Bromodomain protein BRDT directs ΔNp63 function and super-enhancer activity in a subset of esophageal squamous cell carcinomas

Xin Wang, Ana P. Kutschat, Moyuru Yamada, Evangelos Prokakis, Patricia Böttcher, Koji Tanaka, Yuichiro Doki, Feda H. Hamdan, Steven A. Johnsen

Research output: Contribution to journalArticlepeer-review

Abstract

Esophageal squamous cell carcinoma (ESCC) is the predominant subtype of esophageal cancer with a particularly high prevalence in certain geographical regions and a poor prognosis with a 5-year survival rate of 15–25%. Despite numerous studies characterizing the genetic and transcriptomic landscape of ESCC, there are currently no effective targeted therapies. In this study, we used an unbiased screening approach to uncover novel molecular precision oncology targets for ESCC and identified the bromodomain and extraterminal (BET) family member bromodomain testis-specific protein (BRDT) to be uniquely expressed in a subgroup of ESCC. Experimental studies revealed that BRDT expression promotes migration but is dispensable for cell proliferation. Further mechanistic insight was gained through transcriptome analyses, which revealed that BRDT controls the expression of a subset of ΔNp63 target genes. Epigenome and genome-wide occupancy studies, combined with genome-wide chromatin interaction studies, revealed that BRDT colocalizes and interacts with ΔNp63 to drive a unique transcriptional program and modulate cell phenotype. Our data demonstrate that these genomic regions are enriched for super-enhancers that loop to critical ΔNp63 target genes related to the squamous phenotype such as KRT14, FAT2, and PTHLH. Interestingly, BET proteolysis-targeting chimera, MZ1, reversed the activation of these genes. Importantly, we observed a preferential degradation of BRDT by MZ1 compared with BRD2, BRD3, and BRD4. Taken together, these findings reveal a previously unknown function of BRDT in ESCC and provide a proof-of-concept that BRDT may represent a novel therapeutic target in cancer.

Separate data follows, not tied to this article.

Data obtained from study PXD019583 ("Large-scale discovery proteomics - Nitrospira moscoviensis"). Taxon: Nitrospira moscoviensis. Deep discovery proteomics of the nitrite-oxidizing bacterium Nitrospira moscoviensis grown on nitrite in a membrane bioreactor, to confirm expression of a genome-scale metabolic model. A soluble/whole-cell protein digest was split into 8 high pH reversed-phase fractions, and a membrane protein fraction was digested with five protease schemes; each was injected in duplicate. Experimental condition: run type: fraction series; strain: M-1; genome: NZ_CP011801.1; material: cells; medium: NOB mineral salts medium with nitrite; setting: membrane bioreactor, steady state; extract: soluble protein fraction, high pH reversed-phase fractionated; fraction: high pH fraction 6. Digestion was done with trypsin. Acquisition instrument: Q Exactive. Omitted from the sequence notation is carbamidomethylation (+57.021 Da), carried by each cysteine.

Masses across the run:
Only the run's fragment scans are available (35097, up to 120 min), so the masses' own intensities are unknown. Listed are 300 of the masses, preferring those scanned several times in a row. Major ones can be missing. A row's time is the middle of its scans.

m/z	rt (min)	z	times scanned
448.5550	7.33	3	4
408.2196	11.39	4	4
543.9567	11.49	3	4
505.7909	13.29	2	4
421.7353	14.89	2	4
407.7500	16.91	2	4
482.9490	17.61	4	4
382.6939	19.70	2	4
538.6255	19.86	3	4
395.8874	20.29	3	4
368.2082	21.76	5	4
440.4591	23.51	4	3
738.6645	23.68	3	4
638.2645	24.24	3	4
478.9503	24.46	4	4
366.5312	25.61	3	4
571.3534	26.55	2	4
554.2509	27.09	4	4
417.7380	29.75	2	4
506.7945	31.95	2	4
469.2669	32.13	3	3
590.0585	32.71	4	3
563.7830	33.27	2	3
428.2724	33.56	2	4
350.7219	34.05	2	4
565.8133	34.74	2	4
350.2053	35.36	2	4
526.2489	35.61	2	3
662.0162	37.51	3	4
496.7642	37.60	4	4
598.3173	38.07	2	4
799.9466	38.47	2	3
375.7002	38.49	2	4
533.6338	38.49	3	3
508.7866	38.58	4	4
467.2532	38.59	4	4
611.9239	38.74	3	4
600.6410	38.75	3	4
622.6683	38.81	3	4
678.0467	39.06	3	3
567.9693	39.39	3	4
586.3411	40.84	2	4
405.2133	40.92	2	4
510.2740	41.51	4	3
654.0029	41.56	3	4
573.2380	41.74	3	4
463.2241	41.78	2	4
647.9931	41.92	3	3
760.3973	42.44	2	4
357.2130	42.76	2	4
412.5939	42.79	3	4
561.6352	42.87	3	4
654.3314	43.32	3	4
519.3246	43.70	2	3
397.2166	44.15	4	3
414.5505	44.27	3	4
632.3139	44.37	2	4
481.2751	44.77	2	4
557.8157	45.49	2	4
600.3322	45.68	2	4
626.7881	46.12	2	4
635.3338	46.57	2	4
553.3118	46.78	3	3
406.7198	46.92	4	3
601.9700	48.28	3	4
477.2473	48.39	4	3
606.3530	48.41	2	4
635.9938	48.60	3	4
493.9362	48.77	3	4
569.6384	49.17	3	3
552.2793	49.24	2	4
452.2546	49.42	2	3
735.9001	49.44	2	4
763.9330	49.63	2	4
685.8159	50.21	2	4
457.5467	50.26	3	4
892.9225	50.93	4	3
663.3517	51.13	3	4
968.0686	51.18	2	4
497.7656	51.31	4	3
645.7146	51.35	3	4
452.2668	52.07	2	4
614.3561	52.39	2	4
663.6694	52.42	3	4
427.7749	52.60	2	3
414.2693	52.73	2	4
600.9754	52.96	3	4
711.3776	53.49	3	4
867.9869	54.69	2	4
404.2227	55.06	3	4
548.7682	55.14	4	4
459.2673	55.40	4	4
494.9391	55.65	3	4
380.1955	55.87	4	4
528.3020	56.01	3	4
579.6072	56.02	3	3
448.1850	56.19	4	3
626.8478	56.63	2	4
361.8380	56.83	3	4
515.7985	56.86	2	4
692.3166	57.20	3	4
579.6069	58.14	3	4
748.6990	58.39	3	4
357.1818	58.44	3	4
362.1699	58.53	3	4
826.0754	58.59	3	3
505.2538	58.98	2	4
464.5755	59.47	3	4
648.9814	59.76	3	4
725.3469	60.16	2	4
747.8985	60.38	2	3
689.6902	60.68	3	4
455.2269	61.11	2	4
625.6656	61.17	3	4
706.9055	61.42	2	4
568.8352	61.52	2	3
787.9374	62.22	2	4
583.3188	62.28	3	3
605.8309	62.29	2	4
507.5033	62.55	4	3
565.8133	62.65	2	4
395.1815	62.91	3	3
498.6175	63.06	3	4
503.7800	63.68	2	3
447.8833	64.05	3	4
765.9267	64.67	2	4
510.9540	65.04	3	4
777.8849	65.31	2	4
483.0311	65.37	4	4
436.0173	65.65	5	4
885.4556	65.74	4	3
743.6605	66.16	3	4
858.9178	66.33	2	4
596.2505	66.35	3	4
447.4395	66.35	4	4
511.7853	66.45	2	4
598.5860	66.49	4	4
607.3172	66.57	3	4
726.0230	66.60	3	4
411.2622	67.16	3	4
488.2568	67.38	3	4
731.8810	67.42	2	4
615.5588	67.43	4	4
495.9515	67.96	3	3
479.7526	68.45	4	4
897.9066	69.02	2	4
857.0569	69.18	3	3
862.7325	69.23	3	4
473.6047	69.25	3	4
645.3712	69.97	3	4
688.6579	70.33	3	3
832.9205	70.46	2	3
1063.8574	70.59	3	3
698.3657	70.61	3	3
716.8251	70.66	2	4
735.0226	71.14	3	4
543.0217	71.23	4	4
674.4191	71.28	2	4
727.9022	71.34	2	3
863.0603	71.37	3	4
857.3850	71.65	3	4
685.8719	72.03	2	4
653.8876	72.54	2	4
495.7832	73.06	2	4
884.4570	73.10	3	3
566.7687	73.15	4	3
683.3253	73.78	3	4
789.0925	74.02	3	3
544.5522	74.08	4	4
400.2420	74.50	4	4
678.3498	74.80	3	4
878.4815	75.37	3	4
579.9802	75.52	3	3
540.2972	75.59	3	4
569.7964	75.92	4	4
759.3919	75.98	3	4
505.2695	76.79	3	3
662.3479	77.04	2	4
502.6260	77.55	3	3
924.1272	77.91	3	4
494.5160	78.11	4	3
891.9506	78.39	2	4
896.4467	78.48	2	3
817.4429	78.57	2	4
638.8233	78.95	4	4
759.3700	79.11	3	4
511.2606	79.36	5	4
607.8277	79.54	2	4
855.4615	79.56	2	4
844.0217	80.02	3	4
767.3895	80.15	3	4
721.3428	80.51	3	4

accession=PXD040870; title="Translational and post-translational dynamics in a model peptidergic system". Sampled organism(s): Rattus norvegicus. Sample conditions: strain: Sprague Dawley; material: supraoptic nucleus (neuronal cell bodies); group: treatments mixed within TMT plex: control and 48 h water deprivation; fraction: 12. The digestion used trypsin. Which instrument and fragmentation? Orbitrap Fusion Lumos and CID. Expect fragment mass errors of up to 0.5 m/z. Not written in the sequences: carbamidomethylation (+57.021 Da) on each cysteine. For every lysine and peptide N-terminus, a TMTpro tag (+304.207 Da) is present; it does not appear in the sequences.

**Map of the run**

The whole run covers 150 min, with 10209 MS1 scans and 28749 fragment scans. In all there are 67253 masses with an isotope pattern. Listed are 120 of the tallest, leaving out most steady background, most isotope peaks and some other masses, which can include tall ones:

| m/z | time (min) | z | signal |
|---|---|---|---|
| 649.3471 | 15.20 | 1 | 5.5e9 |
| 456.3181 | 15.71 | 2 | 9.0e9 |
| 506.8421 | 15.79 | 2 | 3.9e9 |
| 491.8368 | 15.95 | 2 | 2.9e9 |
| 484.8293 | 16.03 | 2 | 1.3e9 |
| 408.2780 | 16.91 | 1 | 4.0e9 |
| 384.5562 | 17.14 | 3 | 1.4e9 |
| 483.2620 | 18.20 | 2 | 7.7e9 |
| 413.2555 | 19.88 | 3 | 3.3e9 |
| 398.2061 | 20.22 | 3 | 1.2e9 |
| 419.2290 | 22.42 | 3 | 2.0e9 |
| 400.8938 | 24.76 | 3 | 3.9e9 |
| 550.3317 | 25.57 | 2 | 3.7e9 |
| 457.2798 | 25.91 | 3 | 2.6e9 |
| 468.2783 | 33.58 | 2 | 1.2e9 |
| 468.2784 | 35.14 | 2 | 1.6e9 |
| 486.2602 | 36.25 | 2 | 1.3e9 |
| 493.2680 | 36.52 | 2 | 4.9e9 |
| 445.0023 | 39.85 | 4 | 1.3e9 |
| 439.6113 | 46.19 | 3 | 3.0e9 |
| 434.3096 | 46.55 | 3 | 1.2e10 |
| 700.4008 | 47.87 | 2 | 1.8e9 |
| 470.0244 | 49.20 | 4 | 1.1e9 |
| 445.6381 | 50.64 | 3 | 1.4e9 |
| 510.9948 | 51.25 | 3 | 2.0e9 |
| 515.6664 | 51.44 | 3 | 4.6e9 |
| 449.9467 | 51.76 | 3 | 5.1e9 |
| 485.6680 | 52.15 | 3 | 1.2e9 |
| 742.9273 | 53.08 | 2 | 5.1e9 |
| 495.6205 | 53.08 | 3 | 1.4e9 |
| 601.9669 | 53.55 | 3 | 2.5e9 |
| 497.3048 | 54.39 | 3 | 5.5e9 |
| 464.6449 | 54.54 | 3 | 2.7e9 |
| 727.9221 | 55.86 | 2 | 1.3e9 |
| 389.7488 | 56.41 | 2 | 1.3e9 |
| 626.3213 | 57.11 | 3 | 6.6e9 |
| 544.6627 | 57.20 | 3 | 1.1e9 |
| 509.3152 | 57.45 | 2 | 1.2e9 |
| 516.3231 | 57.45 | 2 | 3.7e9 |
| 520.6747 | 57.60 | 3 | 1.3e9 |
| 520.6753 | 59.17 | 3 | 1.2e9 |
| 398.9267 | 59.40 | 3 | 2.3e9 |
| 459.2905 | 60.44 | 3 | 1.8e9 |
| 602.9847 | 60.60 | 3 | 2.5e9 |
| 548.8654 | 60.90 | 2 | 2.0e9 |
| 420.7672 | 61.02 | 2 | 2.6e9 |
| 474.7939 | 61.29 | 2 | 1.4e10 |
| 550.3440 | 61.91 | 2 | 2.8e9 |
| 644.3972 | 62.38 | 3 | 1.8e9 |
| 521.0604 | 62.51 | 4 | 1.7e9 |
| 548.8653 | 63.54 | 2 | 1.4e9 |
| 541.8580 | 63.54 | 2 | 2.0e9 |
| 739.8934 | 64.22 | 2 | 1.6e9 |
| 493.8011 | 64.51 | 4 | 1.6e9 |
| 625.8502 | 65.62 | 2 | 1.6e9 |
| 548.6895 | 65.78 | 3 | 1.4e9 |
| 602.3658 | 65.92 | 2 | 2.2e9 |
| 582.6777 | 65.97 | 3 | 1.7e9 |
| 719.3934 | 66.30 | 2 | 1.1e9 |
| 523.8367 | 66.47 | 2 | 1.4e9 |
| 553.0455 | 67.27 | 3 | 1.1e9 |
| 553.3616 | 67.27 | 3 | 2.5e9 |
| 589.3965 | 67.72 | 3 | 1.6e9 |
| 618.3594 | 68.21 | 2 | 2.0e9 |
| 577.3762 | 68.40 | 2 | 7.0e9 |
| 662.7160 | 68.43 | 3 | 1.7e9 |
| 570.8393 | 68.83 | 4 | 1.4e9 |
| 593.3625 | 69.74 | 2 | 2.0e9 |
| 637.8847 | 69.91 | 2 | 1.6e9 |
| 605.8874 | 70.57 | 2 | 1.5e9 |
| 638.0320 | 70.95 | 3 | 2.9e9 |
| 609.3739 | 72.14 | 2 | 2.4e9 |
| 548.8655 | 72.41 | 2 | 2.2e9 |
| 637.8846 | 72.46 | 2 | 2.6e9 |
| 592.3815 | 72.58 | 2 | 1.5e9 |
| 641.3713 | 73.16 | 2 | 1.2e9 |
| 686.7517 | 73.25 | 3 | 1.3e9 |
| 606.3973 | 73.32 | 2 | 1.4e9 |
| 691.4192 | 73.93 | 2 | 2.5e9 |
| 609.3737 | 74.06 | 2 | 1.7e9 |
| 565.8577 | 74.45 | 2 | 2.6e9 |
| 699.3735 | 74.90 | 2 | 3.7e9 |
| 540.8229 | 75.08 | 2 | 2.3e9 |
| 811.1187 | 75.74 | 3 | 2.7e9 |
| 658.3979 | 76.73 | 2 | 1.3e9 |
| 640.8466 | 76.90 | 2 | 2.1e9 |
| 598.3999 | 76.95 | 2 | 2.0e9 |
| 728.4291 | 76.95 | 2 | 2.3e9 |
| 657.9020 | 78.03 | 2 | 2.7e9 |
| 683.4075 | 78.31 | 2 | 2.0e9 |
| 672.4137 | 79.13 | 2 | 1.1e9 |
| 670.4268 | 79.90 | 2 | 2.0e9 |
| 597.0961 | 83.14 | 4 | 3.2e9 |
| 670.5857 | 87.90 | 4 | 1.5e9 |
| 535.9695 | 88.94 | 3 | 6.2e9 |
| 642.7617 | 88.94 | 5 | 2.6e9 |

Original languageEnglish (US)
JournalCell Death and Differentiation
DOIs
StateAccepted/In press - 2021

ASJC Scopus subject areas

  • Molecular Biology
  • Cell Biology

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